A fast-moving farce at the Denver Center | VailDaily.com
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A fast-moving farce at the Denver Center

Alex Miller
Special to the Daily/Terry Shapiro Jamie Horton plays dual roles in the Denver Center Theatre Company's production of "A Flea in Her Ear."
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DENVER – At one point in the Denver Center Theatre Company’s production of the classic French farce “A Flea in Her Ear,” the art of theatre boils down to simple traffic control. It’s a credit both to Kent Thompson, the director, and the cast of seasoned actors that they pull off Georges Feydeau’s play with such a high degree of precision. “Flea” is nearly 100 years old, having first been performed in 1907. But apart from the period costumes and sets and some of the language, it’s as relevant – and silly – today as it was a century ago. The main difference is that, were it set in modern times, the catalyst for all the action would be negated by the existence of Viagra.That’s because Victor Emmanuel Chandebise (played by DCTC veteran Jamie Horton) is afflicted by what’s known today as “erectile dysfunction,” and his lack of amorous advances has his wife, Raymonde, wondering if he’s having an affair. To test his faithfulness, she writes a note from an “anonymous admirer,” suggesting a tryst at the Hotel Coq d’Or – a seedy hotel of the “no-tell” variety.

Through various misunderstandings too numerous to detail, everyone and his brother shows up at the hotel in the second act. In addition to Victor and Raymonde, her friend Lucienne (Angela Pierce) is there as well, pursued with jealous fervor by her daft, gun-toting Spanish husband Carlos (Sam Gregory). Erik Sandvold plays Etienne Plucheux, the husband of the Chandebise maid Antoinette (Stephanie Cozart), who mistakenly ends up in the arms of Herr Schwarz (Mark Rubald), a lascivious Prussian soldier whose room acts as a sort of Venus fly trap for fleeing damsels. And then there’s the remarkable Douglas Harmsen as Camille Chandebise, who suffers from a speech impediment that can only be cured by an often-missing palate appliance supplied by rakish Dr. Finache (Randy Moore).Got it? There’s more: John Hutton – another of DCTC’s finest – is the self-enamored dandy Romain Tournel, who would cuckold Victor if only Raymonde would take the affair seriously. The brassy hotel madame Olympe is played by another DCTC stalwart Kathleen M. Brady, while the innkeeper Augustin is rendered with bizarre flourish by Bill Christ.Those at all familiar with DCTC will recognize an awful lot of familiar names here. In addition to directing this particular show, Kent Thompson is also the theatre’s new artistic director. His aim with “Flea” was to reaffirm the presence of those in the company who are sticking around as well as to show his own directing chops with a classic yet difficult play.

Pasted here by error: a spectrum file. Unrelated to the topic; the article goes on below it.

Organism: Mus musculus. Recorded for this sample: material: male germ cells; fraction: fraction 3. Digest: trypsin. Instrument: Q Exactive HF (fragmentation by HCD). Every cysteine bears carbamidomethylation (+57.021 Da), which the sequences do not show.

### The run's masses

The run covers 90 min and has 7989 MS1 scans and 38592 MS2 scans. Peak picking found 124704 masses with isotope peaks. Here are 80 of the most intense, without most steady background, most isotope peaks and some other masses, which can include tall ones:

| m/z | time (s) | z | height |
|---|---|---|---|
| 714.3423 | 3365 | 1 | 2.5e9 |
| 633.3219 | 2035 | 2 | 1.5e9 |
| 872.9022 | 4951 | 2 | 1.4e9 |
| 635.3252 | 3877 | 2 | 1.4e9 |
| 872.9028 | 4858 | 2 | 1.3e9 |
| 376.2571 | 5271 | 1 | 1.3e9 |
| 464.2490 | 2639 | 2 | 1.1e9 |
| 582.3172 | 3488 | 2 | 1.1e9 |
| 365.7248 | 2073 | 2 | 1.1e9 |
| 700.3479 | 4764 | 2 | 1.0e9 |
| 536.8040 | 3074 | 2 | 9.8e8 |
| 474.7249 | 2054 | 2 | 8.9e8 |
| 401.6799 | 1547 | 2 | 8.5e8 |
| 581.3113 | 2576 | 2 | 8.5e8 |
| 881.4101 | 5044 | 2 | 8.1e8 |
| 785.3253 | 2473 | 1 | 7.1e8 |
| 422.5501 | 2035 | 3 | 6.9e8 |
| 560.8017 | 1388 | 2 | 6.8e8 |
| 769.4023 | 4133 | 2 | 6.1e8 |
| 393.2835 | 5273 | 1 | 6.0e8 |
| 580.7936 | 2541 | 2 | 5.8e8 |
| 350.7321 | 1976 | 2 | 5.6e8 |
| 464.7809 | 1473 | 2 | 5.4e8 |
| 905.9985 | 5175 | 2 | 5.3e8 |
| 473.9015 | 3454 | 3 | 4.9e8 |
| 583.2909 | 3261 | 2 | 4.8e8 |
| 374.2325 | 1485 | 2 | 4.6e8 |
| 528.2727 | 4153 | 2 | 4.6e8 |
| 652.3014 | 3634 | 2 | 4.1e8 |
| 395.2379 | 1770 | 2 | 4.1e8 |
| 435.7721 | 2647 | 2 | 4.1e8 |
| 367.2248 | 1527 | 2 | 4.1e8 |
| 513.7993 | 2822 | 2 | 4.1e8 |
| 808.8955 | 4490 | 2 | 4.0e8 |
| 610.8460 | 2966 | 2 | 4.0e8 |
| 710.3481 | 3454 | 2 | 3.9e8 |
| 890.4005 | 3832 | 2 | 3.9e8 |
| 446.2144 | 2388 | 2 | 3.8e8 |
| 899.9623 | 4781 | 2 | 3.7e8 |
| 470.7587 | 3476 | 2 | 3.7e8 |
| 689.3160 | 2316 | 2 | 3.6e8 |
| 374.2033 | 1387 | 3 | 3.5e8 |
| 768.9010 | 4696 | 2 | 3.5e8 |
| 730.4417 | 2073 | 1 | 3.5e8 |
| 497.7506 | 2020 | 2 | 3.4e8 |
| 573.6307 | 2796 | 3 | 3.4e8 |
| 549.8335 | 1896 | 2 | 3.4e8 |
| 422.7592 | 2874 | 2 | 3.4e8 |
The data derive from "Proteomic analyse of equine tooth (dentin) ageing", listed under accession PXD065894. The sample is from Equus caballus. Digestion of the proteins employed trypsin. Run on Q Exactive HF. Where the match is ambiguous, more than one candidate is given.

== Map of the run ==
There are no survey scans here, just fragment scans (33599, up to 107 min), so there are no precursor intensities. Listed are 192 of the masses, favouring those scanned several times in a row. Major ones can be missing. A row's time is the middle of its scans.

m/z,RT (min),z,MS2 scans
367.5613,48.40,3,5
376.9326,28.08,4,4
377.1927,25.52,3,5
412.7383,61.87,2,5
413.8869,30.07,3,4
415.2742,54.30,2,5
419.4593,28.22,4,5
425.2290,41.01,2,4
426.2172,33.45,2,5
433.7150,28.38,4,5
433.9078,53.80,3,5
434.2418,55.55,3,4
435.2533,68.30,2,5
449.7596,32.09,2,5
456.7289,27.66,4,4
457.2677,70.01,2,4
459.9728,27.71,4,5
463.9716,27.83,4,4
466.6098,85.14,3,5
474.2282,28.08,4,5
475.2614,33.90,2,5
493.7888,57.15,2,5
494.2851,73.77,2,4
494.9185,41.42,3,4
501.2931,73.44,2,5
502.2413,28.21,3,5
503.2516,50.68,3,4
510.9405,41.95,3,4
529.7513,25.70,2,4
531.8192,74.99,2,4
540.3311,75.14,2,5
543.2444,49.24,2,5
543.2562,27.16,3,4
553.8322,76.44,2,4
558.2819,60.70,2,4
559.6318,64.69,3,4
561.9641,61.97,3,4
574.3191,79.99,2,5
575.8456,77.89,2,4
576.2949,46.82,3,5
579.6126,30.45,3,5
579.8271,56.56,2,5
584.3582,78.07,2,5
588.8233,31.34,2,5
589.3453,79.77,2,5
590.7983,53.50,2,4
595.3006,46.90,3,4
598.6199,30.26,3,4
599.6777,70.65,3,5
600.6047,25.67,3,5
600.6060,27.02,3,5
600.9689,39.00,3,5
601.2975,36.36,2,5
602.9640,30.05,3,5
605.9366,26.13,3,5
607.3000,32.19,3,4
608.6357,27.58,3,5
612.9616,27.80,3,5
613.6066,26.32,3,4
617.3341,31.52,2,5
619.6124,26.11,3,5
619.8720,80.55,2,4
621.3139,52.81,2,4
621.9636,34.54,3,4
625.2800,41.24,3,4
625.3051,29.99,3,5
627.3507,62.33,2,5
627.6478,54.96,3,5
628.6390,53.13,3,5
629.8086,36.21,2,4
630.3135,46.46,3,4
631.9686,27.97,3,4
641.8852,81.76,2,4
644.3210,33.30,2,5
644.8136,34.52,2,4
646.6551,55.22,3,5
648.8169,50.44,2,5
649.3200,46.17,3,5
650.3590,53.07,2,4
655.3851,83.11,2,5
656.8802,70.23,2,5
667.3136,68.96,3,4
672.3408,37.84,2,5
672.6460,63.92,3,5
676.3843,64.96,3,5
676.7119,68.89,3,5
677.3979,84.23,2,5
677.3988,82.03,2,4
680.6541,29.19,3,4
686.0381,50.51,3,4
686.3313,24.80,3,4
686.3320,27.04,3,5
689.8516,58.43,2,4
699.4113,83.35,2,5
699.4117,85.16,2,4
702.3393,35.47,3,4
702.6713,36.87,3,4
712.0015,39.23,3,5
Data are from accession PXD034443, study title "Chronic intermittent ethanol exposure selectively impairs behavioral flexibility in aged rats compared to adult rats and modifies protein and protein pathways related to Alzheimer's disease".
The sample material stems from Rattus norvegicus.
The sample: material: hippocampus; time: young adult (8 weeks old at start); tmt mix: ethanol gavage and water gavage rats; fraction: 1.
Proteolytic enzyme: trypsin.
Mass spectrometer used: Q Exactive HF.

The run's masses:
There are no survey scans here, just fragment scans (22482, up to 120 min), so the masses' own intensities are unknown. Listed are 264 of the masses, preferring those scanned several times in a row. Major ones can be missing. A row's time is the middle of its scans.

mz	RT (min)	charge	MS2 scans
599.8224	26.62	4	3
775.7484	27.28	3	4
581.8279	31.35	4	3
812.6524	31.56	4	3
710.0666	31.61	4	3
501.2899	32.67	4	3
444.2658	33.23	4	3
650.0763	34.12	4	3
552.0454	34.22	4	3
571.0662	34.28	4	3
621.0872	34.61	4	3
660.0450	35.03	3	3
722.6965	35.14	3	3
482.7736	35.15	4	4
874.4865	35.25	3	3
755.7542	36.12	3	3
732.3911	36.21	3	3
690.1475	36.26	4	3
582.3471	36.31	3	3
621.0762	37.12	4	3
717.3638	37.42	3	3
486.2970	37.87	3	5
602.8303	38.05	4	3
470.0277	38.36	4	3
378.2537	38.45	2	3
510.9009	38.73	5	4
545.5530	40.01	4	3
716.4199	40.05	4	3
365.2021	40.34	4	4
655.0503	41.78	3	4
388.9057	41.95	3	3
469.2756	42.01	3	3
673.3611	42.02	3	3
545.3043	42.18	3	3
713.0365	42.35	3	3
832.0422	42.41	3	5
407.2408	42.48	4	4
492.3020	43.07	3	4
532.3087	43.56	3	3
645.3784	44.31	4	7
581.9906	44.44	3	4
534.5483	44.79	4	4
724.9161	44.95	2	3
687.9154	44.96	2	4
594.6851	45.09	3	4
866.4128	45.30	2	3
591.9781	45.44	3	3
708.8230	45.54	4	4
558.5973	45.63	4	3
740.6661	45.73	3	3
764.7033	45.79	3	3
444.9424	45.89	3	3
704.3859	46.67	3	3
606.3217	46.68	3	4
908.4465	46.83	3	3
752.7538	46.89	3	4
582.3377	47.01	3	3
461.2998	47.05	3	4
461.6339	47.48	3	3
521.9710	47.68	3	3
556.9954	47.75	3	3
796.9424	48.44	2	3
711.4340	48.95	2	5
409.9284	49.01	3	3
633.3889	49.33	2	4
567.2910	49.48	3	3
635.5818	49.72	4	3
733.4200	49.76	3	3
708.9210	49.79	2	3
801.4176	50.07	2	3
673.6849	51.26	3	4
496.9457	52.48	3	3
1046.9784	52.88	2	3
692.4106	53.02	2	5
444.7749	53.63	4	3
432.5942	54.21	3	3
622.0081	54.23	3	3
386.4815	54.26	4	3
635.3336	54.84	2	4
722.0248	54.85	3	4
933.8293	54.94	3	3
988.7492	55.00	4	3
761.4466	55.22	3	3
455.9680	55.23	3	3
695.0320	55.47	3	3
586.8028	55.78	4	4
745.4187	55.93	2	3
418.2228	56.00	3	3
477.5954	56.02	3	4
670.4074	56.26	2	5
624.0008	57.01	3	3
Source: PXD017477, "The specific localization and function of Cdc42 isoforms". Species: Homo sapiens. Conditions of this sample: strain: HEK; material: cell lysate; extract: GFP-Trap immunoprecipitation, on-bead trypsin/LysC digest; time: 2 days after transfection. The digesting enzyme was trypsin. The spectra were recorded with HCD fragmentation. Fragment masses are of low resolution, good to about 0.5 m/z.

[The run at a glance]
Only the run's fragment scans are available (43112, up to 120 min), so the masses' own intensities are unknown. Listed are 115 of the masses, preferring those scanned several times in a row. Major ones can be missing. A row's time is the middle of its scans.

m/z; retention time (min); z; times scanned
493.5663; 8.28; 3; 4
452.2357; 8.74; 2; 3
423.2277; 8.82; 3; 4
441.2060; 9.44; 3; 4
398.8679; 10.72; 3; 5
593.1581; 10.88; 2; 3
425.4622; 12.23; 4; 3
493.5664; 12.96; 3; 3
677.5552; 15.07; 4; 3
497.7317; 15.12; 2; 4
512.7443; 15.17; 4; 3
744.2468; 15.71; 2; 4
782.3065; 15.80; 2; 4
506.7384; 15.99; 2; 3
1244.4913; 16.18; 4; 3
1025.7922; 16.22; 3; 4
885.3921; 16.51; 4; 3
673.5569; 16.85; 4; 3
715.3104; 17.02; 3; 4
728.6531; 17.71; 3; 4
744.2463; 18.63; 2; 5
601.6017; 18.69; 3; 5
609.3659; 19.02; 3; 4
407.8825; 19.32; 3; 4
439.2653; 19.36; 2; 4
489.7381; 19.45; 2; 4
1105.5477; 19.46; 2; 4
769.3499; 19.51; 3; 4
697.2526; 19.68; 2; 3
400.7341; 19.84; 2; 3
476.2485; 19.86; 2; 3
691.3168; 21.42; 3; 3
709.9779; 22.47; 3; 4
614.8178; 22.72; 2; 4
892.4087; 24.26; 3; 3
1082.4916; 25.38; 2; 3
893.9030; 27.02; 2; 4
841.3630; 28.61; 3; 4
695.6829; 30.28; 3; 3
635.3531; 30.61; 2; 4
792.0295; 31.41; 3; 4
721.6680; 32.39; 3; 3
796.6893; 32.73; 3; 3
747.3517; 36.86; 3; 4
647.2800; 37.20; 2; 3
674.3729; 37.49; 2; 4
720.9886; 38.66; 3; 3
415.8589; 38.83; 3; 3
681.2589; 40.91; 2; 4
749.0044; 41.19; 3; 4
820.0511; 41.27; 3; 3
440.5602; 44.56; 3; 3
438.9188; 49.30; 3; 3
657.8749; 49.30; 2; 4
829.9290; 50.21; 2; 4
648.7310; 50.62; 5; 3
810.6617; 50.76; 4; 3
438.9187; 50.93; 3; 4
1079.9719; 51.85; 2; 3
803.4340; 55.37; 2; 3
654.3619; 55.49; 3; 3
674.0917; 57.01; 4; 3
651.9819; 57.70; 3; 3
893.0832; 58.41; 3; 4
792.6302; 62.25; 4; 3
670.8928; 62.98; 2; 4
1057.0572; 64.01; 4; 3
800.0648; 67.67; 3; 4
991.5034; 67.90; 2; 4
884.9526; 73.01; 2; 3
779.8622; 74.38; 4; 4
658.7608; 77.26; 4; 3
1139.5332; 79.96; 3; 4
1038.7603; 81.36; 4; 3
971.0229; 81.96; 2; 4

He succeeds on all levels. What a treat to see so many of Denver’s finest actors on the same stage at one time. And only a seasoned director and crack cast could have so cleanly pulled off this play, a rapid-fire farce that demands split-second timing at breakneck speed to work.It doesn’t hurt that Thompson has Jamie Horton at the center of the action. In addition to his role as Victor Emmanuel, Horton also plays Poche, the Hotel Coq d’Or’s drunken hall porter who bears a striking resemblance to Victor. A gifted comic and dramatic actor, Horton gets to, literally, wear both hats in the course of the play, managing to transform both costume and personality in what seem like impossibly short periods of time.”A Flea in Her Ear” is silly fun, no doubt, but it’s also live theatre at its best. It manages to amuse and amaze with performances so well-wrought and well-rehearsed that they make it look like they’re flying by the seat of their pants.



Alex Miller can be reached at 949-0555, ext. 615, or amiller@vaildaily.com.Vail, Colorado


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